“Dogs are not our whole life; but they make our lives whole!”
– Wildlife photographer, Roger Caras

We will have spent an estimated $50.84 billion during 2011 on our pets, according to the American Pet Products Association. That figure is up from $48.36 billion spent on those same critters the previous year.

We shell out that loot for things like diamond-studded collars, designer sweaters, vitamin-enhanced water and gourmet food. Oh yeah, then there are places like “Camp Bow Wow,” home-away-from-home (New Orleans’ version of this national chain is in the Irish Channel) where Fido – errr, sorry, make that “Fideux” – has “playtime” with up to 140 other dogs overseen by certified counselors. Fideux has a designated naptime and may be placed in “time out” if he’s naughty.

One program, St. Anna’s Nursing Home on Prytania Street, has begun bringing in small horses.

So what are our pooches and kitties (and other creatures) giving back to us other than a cold, wet nose – or shoulder in the case of the felines?

“Unconditional love is the big thing they give back to us,” says Claire Sommers, coordinator of the Visiting Pet Program (VPP).

Sommers’ program is comprised of an army of about 120 human members who have one or more dogs (or cats) specially trained and certified to become those givers of unconditional love to hospital patients, nursing home residents and children, adolescents and adults who are mentally or physically challenged (or both) all over the Greater New Orleans area.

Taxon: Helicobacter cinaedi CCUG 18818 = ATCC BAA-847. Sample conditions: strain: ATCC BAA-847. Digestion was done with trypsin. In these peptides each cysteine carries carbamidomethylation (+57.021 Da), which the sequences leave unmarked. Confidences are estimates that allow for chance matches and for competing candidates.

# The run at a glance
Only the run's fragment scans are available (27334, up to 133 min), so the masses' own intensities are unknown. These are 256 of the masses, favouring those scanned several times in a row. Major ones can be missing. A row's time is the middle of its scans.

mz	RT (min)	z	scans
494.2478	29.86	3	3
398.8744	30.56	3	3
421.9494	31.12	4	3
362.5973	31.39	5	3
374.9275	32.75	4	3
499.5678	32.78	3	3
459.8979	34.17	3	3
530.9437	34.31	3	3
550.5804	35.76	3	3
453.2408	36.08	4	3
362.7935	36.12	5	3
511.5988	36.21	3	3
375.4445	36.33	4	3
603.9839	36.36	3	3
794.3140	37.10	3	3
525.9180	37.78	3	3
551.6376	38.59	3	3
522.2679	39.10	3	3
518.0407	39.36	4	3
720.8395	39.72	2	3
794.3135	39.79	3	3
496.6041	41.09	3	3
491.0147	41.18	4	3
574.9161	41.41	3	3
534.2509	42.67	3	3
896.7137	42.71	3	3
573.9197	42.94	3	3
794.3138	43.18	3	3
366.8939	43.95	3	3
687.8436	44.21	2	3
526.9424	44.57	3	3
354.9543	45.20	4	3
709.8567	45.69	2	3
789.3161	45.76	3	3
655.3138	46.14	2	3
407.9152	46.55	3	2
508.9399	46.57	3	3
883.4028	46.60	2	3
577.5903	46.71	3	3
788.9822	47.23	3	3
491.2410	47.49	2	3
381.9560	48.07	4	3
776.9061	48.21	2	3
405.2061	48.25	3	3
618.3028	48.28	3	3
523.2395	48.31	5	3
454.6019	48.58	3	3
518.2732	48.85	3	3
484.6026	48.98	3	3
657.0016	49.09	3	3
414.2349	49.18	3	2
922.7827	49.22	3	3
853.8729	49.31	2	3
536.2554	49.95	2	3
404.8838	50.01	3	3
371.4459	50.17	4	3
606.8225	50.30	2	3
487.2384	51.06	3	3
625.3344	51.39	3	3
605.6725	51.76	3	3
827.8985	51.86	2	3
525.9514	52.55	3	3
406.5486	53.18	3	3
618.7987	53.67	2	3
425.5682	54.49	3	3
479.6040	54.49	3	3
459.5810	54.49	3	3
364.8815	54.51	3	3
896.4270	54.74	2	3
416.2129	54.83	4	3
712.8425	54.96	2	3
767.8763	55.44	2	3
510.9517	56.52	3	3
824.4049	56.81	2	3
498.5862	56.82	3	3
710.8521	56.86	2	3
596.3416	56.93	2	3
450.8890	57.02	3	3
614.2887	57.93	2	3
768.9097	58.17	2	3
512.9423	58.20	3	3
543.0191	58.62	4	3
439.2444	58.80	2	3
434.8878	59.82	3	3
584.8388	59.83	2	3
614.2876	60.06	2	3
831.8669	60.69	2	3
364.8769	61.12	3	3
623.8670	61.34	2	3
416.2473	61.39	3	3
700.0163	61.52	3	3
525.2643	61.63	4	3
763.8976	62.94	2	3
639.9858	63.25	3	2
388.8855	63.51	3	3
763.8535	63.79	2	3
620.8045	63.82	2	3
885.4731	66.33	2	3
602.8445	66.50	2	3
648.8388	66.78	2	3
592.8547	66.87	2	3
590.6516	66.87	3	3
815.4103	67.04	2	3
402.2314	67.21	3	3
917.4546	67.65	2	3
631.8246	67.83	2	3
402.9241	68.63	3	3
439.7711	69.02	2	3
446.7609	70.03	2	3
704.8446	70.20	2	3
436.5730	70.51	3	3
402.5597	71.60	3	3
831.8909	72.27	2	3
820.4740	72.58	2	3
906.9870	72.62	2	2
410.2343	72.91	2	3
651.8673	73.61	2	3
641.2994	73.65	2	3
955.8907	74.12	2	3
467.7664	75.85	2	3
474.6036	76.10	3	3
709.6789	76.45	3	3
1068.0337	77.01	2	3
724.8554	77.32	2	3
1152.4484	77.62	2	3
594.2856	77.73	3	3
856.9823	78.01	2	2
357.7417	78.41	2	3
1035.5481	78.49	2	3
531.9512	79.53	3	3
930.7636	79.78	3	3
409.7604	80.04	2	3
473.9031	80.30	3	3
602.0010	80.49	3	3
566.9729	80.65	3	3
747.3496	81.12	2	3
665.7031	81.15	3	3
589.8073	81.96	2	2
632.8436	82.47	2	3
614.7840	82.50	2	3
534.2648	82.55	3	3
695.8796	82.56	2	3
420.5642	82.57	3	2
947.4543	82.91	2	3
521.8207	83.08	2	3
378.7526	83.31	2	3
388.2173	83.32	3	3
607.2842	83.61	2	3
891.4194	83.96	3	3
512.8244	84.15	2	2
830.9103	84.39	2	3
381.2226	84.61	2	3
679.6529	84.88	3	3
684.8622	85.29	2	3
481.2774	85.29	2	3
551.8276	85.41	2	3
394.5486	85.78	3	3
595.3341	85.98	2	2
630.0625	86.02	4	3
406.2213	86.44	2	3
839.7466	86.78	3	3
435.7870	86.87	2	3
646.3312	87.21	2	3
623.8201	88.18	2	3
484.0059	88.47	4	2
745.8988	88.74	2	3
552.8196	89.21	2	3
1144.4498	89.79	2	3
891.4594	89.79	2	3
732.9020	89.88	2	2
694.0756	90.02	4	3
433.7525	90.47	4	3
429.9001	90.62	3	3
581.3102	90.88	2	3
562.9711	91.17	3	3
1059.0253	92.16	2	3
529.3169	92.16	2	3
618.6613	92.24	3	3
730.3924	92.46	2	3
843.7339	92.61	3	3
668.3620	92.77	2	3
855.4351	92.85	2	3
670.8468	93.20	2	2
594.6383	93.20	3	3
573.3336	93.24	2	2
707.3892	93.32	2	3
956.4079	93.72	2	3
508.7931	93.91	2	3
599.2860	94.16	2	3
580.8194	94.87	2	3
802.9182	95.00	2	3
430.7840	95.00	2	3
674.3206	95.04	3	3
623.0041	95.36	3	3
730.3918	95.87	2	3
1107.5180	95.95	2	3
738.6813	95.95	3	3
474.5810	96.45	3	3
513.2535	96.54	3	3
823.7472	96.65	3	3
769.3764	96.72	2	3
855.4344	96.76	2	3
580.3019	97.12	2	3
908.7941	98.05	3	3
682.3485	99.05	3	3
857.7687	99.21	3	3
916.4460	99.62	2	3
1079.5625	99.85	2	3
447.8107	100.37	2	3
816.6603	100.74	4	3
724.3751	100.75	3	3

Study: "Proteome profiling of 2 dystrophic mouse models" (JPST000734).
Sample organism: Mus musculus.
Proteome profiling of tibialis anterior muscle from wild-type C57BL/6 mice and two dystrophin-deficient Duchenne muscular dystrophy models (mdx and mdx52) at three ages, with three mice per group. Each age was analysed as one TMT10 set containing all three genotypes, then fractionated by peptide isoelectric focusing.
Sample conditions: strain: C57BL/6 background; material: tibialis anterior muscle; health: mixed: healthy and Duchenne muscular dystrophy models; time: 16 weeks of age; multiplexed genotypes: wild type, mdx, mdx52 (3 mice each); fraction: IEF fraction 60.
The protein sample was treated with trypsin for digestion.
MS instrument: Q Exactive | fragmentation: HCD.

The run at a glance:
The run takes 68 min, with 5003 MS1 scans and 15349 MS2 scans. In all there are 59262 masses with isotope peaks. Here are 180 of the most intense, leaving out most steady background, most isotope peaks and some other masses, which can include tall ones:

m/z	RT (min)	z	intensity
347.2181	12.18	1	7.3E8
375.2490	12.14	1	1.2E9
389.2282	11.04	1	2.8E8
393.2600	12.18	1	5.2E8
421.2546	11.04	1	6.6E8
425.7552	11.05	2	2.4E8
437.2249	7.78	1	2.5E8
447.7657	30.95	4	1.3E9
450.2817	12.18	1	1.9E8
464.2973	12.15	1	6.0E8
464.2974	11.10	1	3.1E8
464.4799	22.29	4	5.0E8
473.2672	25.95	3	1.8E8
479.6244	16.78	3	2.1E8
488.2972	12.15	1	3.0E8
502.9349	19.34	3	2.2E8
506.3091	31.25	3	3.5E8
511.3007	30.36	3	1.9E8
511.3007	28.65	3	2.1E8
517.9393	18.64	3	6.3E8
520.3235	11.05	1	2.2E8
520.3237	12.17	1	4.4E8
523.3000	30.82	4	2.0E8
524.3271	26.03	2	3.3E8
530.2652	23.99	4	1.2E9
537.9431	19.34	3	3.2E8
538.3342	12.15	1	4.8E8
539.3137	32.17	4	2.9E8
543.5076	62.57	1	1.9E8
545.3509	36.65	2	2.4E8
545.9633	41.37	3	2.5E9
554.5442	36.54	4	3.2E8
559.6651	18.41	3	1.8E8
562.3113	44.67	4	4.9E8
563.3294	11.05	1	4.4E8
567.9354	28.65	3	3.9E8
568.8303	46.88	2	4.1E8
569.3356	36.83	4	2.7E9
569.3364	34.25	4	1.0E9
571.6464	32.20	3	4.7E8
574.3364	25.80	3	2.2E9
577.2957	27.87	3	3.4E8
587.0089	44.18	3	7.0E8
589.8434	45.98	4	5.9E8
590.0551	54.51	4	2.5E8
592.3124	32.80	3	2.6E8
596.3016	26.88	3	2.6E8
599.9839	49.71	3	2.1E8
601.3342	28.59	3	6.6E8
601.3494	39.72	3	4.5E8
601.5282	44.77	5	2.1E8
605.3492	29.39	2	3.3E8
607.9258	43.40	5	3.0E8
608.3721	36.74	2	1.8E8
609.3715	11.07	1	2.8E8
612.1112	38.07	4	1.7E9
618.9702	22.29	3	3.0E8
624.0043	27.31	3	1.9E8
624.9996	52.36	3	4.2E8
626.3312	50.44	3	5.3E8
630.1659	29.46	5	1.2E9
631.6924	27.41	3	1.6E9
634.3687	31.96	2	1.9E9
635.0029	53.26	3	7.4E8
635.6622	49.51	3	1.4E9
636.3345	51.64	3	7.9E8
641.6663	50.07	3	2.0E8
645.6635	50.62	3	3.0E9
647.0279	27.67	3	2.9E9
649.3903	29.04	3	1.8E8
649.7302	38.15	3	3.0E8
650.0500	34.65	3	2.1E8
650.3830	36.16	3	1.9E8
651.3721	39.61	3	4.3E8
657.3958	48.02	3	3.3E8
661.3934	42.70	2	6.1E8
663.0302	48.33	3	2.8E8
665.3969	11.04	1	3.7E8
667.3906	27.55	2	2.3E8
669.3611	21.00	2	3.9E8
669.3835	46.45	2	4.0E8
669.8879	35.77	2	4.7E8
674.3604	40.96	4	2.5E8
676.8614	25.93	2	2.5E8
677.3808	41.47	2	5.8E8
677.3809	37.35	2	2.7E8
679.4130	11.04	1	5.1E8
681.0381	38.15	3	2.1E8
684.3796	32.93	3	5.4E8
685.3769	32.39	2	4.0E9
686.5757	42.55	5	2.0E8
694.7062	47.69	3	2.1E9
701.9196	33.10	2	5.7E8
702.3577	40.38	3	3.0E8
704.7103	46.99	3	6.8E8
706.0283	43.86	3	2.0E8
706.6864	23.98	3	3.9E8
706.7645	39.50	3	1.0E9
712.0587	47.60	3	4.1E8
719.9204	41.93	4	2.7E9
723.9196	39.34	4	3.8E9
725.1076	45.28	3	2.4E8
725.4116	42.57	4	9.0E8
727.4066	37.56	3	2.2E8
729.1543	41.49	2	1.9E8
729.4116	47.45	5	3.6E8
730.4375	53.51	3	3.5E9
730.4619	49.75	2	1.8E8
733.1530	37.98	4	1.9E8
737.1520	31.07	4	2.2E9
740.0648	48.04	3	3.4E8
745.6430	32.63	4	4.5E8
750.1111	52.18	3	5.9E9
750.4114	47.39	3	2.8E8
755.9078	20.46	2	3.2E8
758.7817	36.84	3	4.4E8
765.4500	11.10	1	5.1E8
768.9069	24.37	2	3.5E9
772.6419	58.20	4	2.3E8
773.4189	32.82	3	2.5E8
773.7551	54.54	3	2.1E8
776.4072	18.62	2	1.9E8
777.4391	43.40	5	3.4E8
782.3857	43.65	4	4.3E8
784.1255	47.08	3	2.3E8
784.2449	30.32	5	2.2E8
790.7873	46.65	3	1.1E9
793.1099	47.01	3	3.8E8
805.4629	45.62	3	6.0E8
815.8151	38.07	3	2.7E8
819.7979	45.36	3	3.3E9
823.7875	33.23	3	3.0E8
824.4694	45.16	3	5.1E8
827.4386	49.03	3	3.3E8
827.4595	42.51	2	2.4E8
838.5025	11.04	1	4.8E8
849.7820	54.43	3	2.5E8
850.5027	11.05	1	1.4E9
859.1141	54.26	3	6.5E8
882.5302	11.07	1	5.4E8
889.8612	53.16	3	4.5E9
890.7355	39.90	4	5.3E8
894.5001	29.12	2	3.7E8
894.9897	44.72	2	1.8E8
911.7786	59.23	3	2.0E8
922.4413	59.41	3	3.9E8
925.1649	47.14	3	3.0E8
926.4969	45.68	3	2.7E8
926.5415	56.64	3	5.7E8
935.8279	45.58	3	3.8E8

“Everybody involved with the program is a volunteer,” Sommers says. “We do it because we love it and the real rewards come from watching and actually feeling the reaction of the people in wheelchairs and sick beds when they interact with the animals. Four to six teams of pets and their people will visit at once, going from room to room. They visit with every person who wants to see the pets. The overall visits last about an hour, but so much is accomplished in that hour. We like to say we bring love and leave smiles.”

    Take the case of one elderly resident at the John J. Hainkel, Jr. Home and Rehabilitation Center uptown.

    “We had a lady here who had been here for about three years and had not spoken a word,” says Robert Rodrigue, administrator of the facility.

“Actually, everybody thought she could not speak; maybe she wouldn’t speak for psychological reasons. Then one of the dogs went into her room.

She immediately bent down in her wheelchair and the dog jumped into her lap. She began a long and in-depth conversation with the dog about her ailments and many other things. She told us she loved the dog and that the dog was her baby. From that experience, we began to do therapy with her and get her out of her shell. It’s just an incredible event, but we see those types of things when our residents interact with the animals.”

“Hank,” Rodrigue’s pet toy poodle, caramel-colored and all of seven months old, wearing a superman costume replete with cape, bounces into the room. Hank hasn’t been trained, nor is he certified, to become a bona fide Visiting Pets pup, but that doesn’t stop him from spreading cheer around the building.